On a network, a security audit is a comprehensive assessment of the safety of a company’s information assets. A security audit will help identify any gaps in compliance.
- [Instructor] Auditing is ensuring something is as it should be. For example, if the bowling club checkbook is to have a 92 dollar balance, auditing assures that when I check the balance, it is, indeed, 92 dollars. On a network, a security audit is a comprehensive assessment of the safety of a company's information assets. Auditing, generally, follows a structured plan, or set of criteria, such as PCI compliance. Auditing a network can be a complex undertaking.
Today's networks have many attack surfaces, or areas of exposure. Attack surfaces can include software, hardware, network, and users. Auditing the attack surface identifies potential vulnerabilities. Auditing can be done voluntarily, but in most cases, auditing is required as part of a compliance regulation. When faced with an audit, managers fear what weaknesses they might find.
Auditing is required for many regulations including Gramm–Leach–Bliley Act, HIPAA, PCI, or Sarbanes Oxley. In addition, customers might request the results of your security audit before entering into a business partnership. A general auditing plan includes investigating, and then testing, vulnerabilities. Each company, or auditor, has a complete set of guidelines as to what they want to audit, and can include the following: software, network, and users.
A software assessment might include the system software, such as the directory, logging used, and authentication protocols used for network services such as DNS Security. And application software, specifically web and mobile platform testing, and a network assessment. We check the devices such as firewalls, intrusion detection systems, intrusion prevention, and logging and alert capabilities, along with configuration and authentication methods and visible network services, and check the users.
Using social engineering techniques, we see if we can gain access into the building. Such as, tailgating or piggybacking, and phishing attacks using email, instant messaging, and social media to get employees to click on a link to release malware or download a rootkit. Auditing, generally, follows a predefined plan. Reconnaissance, scanning, gaining access, and exploitation. Before, actually, launching any attacks or using advanced tools, the penetration tester must complete a thorough information gathering exercise and obtain as much information about the target as possible, to see what is visible to a would-be attacker.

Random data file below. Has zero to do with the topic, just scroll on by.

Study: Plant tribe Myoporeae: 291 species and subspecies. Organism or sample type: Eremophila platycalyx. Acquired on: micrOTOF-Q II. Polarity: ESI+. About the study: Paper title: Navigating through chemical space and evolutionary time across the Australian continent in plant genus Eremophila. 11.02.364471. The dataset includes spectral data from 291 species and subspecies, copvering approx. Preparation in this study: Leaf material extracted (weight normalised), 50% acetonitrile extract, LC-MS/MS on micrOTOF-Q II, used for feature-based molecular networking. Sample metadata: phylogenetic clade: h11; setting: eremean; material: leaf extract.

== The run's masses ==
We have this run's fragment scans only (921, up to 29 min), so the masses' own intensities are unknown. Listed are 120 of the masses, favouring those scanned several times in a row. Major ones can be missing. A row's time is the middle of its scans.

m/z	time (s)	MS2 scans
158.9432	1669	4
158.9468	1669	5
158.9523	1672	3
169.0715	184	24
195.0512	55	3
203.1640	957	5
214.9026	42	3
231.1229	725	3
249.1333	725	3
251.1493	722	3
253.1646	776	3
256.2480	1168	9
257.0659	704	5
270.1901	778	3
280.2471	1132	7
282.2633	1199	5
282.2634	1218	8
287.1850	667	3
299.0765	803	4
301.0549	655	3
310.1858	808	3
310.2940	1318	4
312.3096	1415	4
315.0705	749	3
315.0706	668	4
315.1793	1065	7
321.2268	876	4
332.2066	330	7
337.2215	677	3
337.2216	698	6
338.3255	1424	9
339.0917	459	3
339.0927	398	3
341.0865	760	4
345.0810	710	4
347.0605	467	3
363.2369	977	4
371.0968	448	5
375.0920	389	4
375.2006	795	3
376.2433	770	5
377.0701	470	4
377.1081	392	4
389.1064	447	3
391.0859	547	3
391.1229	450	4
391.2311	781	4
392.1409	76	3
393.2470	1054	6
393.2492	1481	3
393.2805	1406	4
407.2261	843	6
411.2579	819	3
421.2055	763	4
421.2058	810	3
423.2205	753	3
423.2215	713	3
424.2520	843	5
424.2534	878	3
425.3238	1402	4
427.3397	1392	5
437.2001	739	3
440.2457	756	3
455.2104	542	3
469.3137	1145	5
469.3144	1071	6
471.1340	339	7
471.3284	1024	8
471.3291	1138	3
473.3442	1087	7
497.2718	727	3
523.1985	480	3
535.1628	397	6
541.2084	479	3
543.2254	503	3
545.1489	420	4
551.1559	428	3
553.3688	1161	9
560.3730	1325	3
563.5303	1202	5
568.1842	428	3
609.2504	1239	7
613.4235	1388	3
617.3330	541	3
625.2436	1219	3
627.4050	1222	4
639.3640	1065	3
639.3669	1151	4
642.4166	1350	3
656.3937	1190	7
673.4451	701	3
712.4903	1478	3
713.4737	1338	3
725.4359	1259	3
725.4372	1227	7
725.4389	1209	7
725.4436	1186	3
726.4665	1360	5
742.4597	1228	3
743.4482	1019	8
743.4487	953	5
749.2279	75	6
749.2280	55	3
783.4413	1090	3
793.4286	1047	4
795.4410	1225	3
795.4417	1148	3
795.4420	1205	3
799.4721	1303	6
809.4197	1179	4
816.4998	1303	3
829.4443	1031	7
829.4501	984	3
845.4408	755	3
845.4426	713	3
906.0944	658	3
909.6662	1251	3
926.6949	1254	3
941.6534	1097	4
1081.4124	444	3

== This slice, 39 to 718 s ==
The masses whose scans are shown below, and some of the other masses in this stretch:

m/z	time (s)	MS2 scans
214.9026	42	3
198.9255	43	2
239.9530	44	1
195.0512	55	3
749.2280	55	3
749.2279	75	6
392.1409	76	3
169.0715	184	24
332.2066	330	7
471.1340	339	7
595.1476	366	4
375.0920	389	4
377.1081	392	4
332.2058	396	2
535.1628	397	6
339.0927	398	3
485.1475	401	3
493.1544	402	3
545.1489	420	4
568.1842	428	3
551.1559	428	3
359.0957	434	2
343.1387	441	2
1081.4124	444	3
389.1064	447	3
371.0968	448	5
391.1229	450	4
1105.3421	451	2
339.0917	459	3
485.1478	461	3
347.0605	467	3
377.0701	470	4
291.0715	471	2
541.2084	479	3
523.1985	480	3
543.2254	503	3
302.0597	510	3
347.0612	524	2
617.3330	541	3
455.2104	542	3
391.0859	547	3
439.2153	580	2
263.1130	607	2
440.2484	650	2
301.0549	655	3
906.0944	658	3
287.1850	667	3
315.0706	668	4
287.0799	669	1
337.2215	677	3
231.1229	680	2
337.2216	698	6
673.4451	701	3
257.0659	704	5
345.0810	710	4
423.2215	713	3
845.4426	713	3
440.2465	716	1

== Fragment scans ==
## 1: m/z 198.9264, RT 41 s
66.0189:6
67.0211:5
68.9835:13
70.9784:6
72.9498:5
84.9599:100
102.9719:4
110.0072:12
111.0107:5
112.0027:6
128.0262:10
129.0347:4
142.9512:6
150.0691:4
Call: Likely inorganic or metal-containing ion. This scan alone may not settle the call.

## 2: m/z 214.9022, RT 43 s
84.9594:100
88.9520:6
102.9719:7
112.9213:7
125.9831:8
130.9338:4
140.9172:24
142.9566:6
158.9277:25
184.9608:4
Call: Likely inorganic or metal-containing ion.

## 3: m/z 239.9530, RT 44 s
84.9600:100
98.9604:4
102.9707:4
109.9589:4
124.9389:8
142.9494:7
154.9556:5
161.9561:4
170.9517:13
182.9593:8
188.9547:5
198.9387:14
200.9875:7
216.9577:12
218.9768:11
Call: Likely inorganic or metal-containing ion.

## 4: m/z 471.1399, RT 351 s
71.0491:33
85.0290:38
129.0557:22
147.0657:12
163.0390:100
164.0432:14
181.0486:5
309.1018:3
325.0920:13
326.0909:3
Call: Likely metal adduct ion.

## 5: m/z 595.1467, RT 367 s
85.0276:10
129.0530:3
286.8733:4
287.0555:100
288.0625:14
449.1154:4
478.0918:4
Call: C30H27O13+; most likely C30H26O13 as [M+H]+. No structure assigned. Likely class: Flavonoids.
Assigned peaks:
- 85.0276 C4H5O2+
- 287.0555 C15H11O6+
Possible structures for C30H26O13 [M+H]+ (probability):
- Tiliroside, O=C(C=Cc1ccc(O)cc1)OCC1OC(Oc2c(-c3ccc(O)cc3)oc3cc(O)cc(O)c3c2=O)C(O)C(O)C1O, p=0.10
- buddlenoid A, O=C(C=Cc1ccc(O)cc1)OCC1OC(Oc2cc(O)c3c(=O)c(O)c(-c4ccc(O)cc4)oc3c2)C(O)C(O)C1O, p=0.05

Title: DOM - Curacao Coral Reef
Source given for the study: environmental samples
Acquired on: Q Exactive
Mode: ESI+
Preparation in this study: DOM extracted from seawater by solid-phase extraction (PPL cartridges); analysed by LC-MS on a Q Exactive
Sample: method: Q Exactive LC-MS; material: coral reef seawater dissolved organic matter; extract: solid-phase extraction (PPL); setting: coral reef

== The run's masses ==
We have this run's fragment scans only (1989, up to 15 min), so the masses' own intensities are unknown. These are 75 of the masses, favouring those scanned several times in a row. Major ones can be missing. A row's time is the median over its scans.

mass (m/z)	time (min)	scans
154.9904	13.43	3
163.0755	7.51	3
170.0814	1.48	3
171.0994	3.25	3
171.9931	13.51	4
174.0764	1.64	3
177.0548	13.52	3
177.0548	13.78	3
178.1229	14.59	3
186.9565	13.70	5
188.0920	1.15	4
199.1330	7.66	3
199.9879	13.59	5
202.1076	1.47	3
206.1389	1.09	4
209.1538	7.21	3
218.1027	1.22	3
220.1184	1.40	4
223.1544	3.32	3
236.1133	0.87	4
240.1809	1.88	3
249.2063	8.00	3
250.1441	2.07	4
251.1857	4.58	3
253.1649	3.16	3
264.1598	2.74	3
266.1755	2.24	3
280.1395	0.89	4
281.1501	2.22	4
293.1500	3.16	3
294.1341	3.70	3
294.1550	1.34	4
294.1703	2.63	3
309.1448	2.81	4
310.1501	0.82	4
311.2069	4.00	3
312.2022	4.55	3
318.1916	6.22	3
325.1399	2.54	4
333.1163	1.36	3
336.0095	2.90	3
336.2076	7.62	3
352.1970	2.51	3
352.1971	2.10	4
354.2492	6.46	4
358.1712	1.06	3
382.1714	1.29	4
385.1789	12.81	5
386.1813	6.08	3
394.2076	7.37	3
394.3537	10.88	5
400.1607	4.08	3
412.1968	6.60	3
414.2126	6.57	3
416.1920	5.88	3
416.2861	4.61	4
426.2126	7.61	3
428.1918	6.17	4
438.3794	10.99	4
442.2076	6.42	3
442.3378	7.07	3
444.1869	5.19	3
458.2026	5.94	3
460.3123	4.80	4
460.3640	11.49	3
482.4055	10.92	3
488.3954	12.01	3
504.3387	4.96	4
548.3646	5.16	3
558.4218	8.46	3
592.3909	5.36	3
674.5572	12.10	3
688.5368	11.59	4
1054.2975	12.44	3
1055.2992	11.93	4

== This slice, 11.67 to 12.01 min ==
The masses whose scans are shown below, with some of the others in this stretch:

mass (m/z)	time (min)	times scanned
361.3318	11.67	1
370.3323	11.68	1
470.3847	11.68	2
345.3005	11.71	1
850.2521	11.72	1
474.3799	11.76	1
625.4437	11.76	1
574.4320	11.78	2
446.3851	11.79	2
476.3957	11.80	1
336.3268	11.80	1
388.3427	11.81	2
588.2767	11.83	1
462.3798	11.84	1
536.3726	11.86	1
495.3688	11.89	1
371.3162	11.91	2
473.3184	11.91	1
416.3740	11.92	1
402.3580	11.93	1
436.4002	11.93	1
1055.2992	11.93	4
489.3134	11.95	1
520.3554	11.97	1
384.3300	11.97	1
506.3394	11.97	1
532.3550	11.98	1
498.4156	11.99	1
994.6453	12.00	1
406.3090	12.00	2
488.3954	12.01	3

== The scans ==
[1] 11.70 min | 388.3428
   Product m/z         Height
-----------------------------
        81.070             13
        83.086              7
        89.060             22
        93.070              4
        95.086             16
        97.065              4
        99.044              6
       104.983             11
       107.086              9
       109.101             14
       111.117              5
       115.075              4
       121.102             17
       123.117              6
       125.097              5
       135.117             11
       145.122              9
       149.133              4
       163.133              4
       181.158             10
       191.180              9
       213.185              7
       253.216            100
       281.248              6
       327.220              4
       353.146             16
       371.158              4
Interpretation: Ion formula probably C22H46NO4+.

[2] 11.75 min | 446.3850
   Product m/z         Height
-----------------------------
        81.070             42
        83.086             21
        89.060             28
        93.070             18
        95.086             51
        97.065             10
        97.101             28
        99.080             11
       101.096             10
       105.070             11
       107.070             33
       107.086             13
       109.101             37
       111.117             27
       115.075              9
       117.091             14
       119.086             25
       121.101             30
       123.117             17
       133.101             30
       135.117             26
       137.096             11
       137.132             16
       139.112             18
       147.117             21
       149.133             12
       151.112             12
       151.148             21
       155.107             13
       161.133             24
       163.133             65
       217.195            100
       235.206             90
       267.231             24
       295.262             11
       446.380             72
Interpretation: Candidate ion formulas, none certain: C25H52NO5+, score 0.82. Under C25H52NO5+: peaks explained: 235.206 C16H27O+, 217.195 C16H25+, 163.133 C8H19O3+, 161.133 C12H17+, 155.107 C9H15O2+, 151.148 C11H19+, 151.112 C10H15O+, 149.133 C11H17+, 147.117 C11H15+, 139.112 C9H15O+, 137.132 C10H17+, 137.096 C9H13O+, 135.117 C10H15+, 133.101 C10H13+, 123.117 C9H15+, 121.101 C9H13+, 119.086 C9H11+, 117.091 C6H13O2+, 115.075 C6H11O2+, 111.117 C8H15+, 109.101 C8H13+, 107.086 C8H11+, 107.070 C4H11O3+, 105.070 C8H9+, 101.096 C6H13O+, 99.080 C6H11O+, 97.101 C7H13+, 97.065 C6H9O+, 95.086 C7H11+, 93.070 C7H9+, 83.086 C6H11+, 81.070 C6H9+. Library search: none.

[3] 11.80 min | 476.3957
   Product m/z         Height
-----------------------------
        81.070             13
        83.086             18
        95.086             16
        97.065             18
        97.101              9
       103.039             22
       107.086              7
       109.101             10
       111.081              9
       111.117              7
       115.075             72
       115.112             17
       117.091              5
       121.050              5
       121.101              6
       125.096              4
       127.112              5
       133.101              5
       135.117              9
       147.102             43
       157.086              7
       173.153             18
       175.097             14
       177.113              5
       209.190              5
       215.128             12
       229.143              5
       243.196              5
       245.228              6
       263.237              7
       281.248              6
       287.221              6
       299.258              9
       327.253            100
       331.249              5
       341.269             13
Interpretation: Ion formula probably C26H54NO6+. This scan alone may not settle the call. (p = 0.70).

This is time consuming. It could, possibly, take weeks to complete. However, to save some time, some information can be provided, such as, IP address ranges or user names and passwords. After footprinting and reconnaissance, scanning is the second phase, of information gathering, that hackers use to size up a network. Scanning is where they dive deeper into the system and look for valuable data and services in a specific IP address range.
After scanning the network and obtaining a blueprint, gaining access is next. Once in, the key is to maintain access and continually escalate the privileges to the administrator level. With the knowledge of the vulnerabilities, the ethical hacker can launch exploits, such as web server attacks including buffer overflow and cross-site scripting. And we can do other possible exploits and, possibly, install a rootkit so that the ethical hacker can access the target at any time.
Auditing is not a spot check. It's a complete evaluation of a security posture of an organization. In today's organizations, everyone is responsible for the security of an organization. Instead of waiting to be compelled to have an audit, or worse yet, finding you have weaknesses by being the victim of a hack, an organization should, proactively, go through annual audits.
- Auditing security mechanisms
- Locating vulnerabilities
- Exploring types of penetration testing
- Pen testing techniques
- Following a pen-testing blueprint
- Testing physical, wireless, website, database, and email security
- Outsourcing penetration testing